Woman Without Her Man Is Nothing.

This week I went to Tim Horton’s to have a visit with our Pastor. I offered to sing on the worship team before Christmas and he wanted to get together and talk before he said “yay” or “nay”. I was worried some. My past has included some pretty heavy judgement from those who call themselves Christians. I still call myself Christian but I try very hard NOT to judge anyone else, even if I don’t necessarily agree with their actions. I always try to see both sides of the story and to try to understand what motivates someone to act in that particular way. I also try to offer myself the same self-understanding.

During our conversation, I told him my story, my past. I told him that it was up to him what he chose to do with what I told him and that if he didn’t want me on worship team, I wouldn’t ask him again. I was concerned so I had determined that morning that my response was not going to be emotional. I refuse to let people hurt me so if they are going to judge me by my past, then I don’t want to invest time into a doomed friendship.

Therefore, here it is, in your face, deal.

Anyways, he wants me on worship. We discussed a lot of different things about church and responsibilities of pastors and things. He seems to be okay with how life is for me now. This is good since, as I said, I won’t waste my time putting effort into a friendship with someone who will only crush me in the end.

This morning I was thinking in the shower (a usual occurrence – the reason I tend to have long, hot showers) and I saw a parallel between the story/joke about the college professor who asked his students to punctuate a sentence about men and women. To me, both results are extreme because I believe men and women are equal. However, I realized that for most of my life, as much as I hated the thought that I was lesser than someone else, my core belief was the men’s punctuated version. “Woman, without her man, is nothing.”

For too many years, I believed that I couldn’t make it without a man to take care of me. My first marriage should have taught me that I can not only care for myself, but also someone else since my first husband couldn’t seem to keep a job for more than a couple of months at a time. I paid the bills. I bought the food. I paid the rent. He made the decisions. But… I couldn’t leave him, even after he cheated on me, without first “falling in love” with another man so he could “rescue me” and take me away from it all. Then I was young and immature.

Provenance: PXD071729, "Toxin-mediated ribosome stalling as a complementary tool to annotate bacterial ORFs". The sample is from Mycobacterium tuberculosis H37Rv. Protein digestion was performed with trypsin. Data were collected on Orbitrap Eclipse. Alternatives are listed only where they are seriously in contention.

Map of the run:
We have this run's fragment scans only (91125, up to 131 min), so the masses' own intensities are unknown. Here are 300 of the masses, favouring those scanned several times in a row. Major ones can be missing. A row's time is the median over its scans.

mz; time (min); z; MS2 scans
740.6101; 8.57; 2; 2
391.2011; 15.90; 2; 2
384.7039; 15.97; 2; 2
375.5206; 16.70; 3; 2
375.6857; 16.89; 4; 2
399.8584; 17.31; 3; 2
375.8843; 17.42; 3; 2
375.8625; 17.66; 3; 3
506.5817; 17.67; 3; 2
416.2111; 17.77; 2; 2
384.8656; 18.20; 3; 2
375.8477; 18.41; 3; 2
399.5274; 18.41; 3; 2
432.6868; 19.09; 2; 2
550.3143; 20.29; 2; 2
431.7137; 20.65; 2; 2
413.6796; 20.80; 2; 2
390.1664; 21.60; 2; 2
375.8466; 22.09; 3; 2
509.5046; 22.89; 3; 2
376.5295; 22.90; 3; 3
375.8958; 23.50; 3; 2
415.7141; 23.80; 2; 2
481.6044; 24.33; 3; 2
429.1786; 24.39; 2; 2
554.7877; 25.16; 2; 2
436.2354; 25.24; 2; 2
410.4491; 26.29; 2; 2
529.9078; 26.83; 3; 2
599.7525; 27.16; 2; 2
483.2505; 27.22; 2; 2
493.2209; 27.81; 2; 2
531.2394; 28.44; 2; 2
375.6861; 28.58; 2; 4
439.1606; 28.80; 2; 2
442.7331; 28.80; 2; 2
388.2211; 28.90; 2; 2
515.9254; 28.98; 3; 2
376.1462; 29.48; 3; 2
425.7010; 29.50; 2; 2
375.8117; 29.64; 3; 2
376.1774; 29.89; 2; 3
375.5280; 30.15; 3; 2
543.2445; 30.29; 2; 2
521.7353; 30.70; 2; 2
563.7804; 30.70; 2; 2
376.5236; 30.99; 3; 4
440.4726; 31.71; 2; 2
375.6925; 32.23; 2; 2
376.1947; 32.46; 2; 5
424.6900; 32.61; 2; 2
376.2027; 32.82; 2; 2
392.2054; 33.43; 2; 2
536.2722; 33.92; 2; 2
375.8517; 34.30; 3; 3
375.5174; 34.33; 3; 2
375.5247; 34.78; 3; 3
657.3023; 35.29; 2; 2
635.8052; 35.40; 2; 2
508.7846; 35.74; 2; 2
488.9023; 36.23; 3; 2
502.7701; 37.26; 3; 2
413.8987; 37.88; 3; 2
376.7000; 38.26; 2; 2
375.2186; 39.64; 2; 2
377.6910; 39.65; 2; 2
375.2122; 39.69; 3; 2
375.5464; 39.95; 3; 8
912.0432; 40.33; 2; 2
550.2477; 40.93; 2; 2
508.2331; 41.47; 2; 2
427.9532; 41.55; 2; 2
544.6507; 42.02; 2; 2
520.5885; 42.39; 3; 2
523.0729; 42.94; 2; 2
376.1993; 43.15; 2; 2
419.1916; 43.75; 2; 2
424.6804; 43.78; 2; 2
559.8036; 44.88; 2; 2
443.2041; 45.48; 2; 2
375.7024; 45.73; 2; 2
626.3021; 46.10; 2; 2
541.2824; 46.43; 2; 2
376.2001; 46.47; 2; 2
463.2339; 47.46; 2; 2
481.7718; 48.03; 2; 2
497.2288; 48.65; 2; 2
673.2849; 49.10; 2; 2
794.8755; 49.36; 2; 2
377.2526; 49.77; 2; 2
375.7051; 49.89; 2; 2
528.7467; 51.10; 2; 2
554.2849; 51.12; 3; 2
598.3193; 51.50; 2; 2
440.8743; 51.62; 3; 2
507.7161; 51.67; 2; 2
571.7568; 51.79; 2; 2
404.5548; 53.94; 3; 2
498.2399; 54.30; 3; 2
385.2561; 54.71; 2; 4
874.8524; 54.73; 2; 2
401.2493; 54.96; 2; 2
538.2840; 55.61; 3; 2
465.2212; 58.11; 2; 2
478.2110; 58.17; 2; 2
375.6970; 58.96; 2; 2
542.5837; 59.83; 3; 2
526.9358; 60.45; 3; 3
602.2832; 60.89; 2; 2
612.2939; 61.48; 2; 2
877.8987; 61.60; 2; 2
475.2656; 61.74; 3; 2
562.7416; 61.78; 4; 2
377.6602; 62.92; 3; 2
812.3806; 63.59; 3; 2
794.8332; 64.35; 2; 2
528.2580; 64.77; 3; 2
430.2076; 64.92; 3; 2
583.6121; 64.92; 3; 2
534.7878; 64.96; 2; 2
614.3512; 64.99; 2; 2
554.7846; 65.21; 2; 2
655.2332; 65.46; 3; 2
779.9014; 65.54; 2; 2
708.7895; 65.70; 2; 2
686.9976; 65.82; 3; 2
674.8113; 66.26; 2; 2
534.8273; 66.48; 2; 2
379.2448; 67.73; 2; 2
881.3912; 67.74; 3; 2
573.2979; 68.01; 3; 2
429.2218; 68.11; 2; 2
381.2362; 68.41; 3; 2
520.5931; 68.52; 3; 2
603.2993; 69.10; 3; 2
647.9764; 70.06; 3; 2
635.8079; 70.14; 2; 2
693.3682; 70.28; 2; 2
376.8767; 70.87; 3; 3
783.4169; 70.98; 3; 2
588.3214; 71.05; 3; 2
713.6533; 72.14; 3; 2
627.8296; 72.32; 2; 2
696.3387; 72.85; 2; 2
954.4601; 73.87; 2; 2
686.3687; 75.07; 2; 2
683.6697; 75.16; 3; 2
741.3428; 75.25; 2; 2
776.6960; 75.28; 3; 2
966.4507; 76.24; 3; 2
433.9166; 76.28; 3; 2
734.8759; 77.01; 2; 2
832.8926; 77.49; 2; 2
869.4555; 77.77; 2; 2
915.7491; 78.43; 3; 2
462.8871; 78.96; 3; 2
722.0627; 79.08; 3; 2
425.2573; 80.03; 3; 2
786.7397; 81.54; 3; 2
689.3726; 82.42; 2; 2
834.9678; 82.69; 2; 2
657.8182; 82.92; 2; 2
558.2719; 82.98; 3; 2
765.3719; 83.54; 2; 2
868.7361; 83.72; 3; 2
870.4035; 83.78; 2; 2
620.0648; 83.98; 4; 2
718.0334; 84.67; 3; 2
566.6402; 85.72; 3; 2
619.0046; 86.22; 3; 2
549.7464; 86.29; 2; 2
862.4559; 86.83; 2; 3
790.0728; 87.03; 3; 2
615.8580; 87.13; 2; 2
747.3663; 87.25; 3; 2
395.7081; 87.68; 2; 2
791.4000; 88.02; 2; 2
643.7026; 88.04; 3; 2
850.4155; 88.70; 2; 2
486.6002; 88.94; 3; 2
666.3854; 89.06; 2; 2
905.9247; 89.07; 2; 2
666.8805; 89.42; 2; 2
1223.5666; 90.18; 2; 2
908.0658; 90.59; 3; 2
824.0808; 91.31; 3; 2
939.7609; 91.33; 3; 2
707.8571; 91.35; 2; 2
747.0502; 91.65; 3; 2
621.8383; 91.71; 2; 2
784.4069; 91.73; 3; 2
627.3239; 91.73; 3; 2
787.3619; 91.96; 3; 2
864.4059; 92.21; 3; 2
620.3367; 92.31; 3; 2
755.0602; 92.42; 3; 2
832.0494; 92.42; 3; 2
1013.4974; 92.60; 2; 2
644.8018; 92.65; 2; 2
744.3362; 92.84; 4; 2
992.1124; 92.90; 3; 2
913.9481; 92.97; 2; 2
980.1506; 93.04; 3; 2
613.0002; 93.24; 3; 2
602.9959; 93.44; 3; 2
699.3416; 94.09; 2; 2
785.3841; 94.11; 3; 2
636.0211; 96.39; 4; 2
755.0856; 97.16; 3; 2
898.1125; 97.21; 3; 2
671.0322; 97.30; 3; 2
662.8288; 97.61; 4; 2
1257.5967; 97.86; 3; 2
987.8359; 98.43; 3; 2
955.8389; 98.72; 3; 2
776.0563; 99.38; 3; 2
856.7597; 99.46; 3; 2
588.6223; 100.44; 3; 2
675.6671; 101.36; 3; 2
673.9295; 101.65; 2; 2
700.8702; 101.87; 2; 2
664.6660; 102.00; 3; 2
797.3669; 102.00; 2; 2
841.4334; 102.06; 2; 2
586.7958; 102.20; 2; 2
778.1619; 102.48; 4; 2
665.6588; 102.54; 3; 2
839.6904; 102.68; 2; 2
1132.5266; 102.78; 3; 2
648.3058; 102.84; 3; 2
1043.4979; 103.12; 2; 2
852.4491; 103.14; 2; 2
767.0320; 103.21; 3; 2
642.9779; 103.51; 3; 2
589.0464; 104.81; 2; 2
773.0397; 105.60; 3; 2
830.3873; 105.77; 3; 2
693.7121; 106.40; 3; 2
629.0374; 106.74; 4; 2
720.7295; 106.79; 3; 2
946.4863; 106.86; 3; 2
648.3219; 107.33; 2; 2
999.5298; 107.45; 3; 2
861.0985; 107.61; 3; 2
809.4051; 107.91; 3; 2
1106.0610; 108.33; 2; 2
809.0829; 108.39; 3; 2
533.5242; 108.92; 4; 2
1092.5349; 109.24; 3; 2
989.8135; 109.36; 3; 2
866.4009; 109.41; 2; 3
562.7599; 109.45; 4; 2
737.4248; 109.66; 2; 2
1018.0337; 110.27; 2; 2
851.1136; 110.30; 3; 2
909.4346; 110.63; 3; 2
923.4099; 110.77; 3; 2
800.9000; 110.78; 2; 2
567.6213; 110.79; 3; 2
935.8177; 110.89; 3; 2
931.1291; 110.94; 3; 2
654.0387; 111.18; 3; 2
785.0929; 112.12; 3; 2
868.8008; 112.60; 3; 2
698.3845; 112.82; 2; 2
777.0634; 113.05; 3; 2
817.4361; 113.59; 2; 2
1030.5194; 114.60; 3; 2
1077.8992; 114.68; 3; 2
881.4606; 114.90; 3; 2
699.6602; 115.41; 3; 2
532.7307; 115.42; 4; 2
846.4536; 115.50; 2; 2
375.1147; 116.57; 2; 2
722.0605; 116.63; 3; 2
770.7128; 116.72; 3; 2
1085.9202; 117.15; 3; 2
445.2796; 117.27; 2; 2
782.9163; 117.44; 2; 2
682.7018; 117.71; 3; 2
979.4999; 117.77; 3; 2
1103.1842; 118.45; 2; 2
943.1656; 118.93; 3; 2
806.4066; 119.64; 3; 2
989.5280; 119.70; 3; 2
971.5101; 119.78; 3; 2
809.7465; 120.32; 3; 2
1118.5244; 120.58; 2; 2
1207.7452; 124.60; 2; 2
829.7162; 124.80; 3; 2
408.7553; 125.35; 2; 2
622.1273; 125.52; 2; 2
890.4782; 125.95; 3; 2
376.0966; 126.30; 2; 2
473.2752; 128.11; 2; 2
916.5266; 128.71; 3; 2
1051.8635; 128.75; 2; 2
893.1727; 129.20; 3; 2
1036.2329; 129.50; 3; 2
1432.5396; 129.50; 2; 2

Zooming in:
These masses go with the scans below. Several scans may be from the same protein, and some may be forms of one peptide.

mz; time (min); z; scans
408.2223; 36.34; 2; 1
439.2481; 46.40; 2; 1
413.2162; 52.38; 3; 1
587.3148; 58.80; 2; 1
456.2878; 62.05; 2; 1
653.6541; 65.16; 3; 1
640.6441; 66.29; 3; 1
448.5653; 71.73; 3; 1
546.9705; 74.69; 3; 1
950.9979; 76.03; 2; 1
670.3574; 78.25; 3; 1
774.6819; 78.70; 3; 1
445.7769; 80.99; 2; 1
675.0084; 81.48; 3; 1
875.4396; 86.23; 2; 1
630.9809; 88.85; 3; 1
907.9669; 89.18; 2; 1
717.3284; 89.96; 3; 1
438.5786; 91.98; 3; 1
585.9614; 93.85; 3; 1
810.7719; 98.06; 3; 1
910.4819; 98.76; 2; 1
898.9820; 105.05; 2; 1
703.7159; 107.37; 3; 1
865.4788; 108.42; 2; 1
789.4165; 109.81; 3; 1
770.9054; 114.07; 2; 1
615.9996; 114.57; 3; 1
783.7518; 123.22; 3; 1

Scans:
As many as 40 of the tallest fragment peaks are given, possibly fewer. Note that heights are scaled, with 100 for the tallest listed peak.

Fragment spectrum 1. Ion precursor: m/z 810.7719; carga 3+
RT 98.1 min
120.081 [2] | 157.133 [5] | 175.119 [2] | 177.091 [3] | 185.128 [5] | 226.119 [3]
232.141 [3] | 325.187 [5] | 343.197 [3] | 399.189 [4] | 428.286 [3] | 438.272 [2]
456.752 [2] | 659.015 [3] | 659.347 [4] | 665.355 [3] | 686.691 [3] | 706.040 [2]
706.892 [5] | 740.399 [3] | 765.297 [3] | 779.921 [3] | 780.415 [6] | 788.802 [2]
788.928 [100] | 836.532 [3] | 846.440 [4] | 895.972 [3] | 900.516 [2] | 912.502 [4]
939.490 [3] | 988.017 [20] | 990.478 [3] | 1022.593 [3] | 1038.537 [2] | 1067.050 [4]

For too many more years, I still believed that I couldn’t make it without a man to care for me. My second husband did take care of the bills, rent and food. I took care of the house and the kids. I also made all the decisions (though I didn’t want to), ran the gauntlet every time we had debt collectors calling (I hated that), did the taxes (math is NOT my strong suit!!!!) and took care of all the other chores of money and life’s responsibilities. Don’t get me wrong, my ex is a sweet guy but he can’t make a decision to save his life. This time, I wasn’t so young but still desperately helpless. And again, I needed to “fall in love” with someone to “save me”. The failure in the marriage was mine, not his.

What it all boils down to is that whenever I knew I needed to change something about myself or my life, I felt like I couldn’t change what I needed to on my own. I needed to have a man so that I could change myself – unfortunately, only into something else the new man wanted and not what I wanted! But that core belief is what motivated my life changes – the big ones, that is. I had too much “Woman, without her man, is nothing” instead of “Woman: without her, man is nothing.”

Today, I don’t believe either of the sentences fully. Neither man nor woman is superior to the other sex. I believe we are meant to be partners in all things. I believe we are meant to make decisions together, to run the home together, to share the workload together. It’s taken a lot to see that I am a full human being and I am fully able to care for not only myself, but others as well. I don’t have a job right now and I haven’t since I got pregnant with the twins. But it doesn’t matter. Together, we decided that I could stay at home and raise our children. Now that they are in school and Darren makes enough that I can, together, we have decided that I can continue to stay home and care for our house and children when they are home. For now, I contribute the money I get into the household funds and contribute my work at the house to our communal home. Some day that may change.

For the first time, I feel like a whole person either with or without Darren. I love him, but I won’t die without him should the unthinkable happen. As the years have progressed in our relationship, I continually feel the need to stretch and grow and he always supports me in every venture.

So let me change the sentence just a little…

“Woman and her man, there is nothing they can’t face together.”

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1 Response so far »

  1. 1

    Ken Durocher said,

    Agreed. Chris and I have been married for over 32 years and we can face anything as a team. Ken D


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